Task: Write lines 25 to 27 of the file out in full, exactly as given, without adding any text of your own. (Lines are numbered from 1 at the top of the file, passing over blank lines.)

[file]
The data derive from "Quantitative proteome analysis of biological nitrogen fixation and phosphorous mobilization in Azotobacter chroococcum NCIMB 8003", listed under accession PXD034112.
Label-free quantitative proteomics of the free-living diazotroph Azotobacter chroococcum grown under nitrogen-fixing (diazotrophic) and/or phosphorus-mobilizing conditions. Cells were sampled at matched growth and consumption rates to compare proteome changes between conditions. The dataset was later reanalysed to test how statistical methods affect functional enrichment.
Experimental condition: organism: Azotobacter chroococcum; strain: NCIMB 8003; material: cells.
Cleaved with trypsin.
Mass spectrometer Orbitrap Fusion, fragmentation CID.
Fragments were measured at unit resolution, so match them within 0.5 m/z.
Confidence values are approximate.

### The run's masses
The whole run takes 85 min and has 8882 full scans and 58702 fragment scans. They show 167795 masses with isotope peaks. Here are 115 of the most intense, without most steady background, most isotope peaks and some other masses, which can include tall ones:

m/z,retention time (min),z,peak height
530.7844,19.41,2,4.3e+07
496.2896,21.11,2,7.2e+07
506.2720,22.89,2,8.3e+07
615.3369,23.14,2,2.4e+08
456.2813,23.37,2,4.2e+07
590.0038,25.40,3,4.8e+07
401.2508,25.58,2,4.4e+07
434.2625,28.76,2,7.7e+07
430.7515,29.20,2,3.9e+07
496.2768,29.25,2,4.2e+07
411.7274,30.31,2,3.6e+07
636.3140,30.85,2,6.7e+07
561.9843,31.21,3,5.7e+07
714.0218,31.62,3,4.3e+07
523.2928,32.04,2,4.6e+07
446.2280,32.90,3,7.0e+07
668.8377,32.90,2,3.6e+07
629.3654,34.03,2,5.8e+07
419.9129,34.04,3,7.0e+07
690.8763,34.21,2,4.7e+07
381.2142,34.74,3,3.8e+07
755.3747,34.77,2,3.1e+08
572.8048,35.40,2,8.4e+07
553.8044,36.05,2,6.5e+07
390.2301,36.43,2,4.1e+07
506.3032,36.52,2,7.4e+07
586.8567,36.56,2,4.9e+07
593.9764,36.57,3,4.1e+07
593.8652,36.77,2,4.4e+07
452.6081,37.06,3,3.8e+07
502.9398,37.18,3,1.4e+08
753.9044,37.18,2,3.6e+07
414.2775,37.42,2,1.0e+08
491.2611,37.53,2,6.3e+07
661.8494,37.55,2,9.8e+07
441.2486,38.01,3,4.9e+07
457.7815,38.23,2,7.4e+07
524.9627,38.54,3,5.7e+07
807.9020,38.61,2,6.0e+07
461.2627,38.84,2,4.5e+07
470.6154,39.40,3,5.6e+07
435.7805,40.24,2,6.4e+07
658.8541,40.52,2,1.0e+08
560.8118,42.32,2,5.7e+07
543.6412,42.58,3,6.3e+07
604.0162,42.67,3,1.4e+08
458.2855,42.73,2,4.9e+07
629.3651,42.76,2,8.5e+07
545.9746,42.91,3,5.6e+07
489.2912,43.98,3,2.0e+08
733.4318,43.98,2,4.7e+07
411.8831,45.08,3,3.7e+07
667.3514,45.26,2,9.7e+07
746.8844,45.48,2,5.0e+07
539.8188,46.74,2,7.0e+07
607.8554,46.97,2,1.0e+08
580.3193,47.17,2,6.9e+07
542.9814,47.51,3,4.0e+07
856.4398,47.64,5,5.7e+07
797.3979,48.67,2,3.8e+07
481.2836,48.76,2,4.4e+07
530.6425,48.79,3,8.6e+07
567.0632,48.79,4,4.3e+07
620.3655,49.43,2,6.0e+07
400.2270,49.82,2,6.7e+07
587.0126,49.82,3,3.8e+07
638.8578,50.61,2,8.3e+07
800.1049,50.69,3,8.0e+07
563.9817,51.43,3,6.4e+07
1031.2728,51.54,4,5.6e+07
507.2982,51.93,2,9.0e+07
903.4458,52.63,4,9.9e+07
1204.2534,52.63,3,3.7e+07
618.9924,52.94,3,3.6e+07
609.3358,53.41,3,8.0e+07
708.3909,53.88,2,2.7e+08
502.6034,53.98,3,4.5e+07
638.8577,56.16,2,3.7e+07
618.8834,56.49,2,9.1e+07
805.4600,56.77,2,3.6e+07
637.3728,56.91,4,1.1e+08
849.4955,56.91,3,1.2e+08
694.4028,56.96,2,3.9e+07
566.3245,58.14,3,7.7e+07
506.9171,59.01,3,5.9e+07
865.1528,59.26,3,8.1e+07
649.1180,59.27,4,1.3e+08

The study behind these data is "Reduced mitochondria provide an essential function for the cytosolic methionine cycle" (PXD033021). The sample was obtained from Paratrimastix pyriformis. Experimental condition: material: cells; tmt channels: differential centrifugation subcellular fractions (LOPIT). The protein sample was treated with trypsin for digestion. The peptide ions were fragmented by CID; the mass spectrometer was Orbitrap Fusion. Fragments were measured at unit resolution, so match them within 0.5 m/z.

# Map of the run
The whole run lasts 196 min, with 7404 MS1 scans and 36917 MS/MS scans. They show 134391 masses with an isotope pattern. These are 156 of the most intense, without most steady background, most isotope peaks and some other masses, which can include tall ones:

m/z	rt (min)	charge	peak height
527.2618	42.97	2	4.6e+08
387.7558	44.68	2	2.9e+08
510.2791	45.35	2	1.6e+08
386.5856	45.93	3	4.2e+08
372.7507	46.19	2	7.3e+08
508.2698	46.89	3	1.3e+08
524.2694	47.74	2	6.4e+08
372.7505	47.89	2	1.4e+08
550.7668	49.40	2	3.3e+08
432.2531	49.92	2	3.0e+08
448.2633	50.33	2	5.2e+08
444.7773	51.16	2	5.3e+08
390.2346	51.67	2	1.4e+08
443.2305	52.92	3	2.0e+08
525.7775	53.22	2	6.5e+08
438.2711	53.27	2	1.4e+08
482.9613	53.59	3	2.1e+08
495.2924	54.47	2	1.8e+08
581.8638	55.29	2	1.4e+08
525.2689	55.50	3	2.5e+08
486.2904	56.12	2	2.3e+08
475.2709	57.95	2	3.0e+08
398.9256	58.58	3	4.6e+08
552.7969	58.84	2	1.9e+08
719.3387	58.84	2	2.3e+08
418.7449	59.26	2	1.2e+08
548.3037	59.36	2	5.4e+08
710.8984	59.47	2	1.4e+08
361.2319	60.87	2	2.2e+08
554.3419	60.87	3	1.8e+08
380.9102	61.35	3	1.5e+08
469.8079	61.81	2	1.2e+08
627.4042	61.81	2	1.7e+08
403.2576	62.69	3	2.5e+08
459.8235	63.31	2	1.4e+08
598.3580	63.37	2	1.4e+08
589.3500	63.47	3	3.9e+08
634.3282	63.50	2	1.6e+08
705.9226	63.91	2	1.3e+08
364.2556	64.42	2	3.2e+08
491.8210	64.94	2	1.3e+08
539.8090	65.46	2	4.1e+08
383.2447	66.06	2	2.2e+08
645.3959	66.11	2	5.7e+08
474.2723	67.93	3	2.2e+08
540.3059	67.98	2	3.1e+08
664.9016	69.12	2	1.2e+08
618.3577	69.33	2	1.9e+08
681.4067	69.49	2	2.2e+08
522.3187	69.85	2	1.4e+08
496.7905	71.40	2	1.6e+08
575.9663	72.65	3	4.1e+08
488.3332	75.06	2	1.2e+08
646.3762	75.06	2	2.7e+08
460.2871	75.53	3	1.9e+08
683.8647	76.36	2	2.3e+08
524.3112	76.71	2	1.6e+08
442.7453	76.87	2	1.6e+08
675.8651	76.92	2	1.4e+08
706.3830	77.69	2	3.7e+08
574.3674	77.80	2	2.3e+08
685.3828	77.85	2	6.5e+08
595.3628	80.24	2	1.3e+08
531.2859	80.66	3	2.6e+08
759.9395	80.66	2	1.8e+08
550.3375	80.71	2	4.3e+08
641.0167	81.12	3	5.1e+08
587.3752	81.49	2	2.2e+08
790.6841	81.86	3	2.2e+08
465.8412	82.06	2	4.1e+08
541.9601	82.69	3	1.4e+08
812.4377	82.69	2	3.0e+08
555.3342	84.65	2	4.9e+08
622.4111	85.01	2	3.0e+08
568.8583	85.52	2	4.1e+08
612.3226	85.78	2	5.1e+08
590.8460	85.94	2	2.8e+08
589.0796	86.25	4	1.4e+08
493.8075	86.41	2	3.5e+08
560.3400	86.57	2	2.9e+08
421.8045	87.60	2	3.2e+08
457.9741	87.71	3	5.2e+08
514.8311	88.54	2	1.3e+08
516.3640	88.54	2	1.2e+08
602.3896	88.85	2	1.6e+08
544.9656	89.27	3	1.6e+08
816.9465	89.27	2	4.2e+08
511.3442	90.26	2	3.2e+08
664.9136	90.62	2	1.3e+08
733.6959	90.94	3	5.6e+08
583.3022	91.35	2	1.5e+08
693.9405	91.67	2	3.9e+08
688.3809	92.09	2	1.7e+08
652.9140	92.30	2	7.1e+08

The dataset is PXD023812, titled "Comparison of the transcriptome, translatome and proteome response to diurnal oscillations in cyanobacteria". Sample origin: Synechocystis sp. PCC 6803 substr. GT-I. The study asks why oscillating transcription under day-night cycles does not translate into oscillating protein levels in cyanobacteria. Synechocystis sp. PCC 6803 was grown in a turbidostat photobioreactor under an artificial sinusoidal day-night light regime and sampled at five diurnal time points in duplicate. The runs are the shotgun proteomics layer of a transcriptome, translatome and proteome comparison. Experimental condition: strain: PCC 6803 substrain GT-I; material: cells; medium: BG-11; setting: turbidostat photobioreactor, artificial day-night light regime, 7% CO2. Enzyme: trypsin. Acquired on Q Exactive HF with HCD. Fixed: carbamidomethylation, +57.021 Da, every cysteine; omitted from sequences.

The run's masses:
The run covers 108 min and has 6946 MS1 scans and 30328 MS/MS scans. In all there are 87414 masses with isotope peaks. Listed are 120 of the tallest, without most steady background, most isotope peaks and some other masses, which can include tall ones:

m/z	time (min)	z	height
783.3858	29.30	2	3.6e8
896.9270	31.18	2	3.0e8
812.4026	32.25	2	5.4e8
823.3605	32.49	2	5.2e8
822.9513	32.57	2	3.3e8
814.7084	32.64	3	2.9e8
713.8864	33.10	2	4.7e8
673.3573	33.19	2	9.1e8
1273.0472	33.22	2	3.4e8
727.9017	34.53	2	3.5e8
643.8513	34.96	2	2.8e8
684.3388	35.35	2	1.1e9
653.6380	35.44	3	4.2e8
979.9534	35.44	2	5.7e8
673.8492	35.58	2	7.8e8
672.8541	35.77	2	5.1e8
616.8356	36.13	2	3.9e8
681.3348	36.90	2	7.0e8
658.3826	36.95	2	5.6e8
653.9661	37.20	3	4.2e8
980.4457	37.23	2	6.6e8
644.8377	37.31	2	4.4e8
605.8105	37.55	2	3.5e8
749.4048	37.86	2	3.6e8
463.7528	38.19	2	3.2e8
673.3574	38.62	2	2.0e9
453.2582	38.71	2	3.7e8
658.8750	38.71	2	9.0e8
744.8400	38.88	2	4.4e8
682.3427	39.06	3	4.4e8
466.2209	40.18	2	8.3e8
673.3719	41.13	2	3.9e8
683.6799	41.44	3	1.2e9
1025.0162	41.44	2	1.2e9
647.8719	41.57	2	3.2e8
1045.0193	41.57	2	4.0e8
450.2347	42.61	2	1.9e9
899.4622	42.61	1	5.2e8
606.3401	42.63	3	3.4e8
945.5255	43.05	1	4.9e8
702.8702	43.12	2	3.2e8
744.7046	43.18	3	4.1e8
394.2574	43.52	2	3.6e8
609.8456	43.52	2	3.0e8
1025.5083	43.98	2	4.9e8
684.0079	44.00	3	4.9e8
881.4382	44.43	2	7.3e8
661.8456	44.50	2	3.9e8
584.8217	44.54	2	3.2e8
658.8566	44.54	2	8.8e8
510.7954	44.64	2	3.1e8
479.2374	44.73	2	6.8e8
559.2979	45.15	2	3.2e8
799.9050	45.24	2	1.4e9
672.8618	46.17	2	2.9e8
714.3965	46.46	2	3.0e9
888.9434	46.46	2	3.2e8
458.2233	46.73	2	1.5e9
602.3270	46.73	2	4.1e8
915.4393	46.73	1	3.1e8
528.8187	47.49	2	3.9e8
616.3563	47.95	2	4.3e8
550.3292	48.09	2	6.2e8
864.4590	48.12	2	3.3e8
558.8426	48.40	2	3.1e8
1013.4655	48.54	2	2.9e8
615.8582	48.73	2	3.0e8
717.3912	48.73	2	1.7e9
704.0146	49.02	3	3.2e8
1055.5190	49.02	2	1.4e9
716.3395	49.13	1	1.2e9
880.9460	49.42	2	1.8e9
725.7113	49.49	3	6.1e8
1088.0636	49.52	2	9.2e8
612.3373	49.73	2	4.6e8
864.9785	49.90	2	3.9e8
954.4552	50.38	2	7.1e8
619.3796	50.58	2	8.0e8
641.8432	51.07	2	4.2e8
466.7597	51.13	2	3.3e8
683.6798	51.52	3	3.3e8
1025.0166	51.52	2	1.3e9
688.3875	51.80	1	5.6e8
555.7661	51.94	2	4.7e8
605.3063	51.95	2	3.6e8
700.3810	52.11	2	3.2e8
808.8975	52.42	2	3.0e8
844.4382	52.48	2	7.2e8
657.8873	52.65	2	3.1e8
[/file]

523.2928,32.04,2,4.6e+07
446.2280,32.90,3,7.0e+07
668.8377,32.90,2,3.6e+07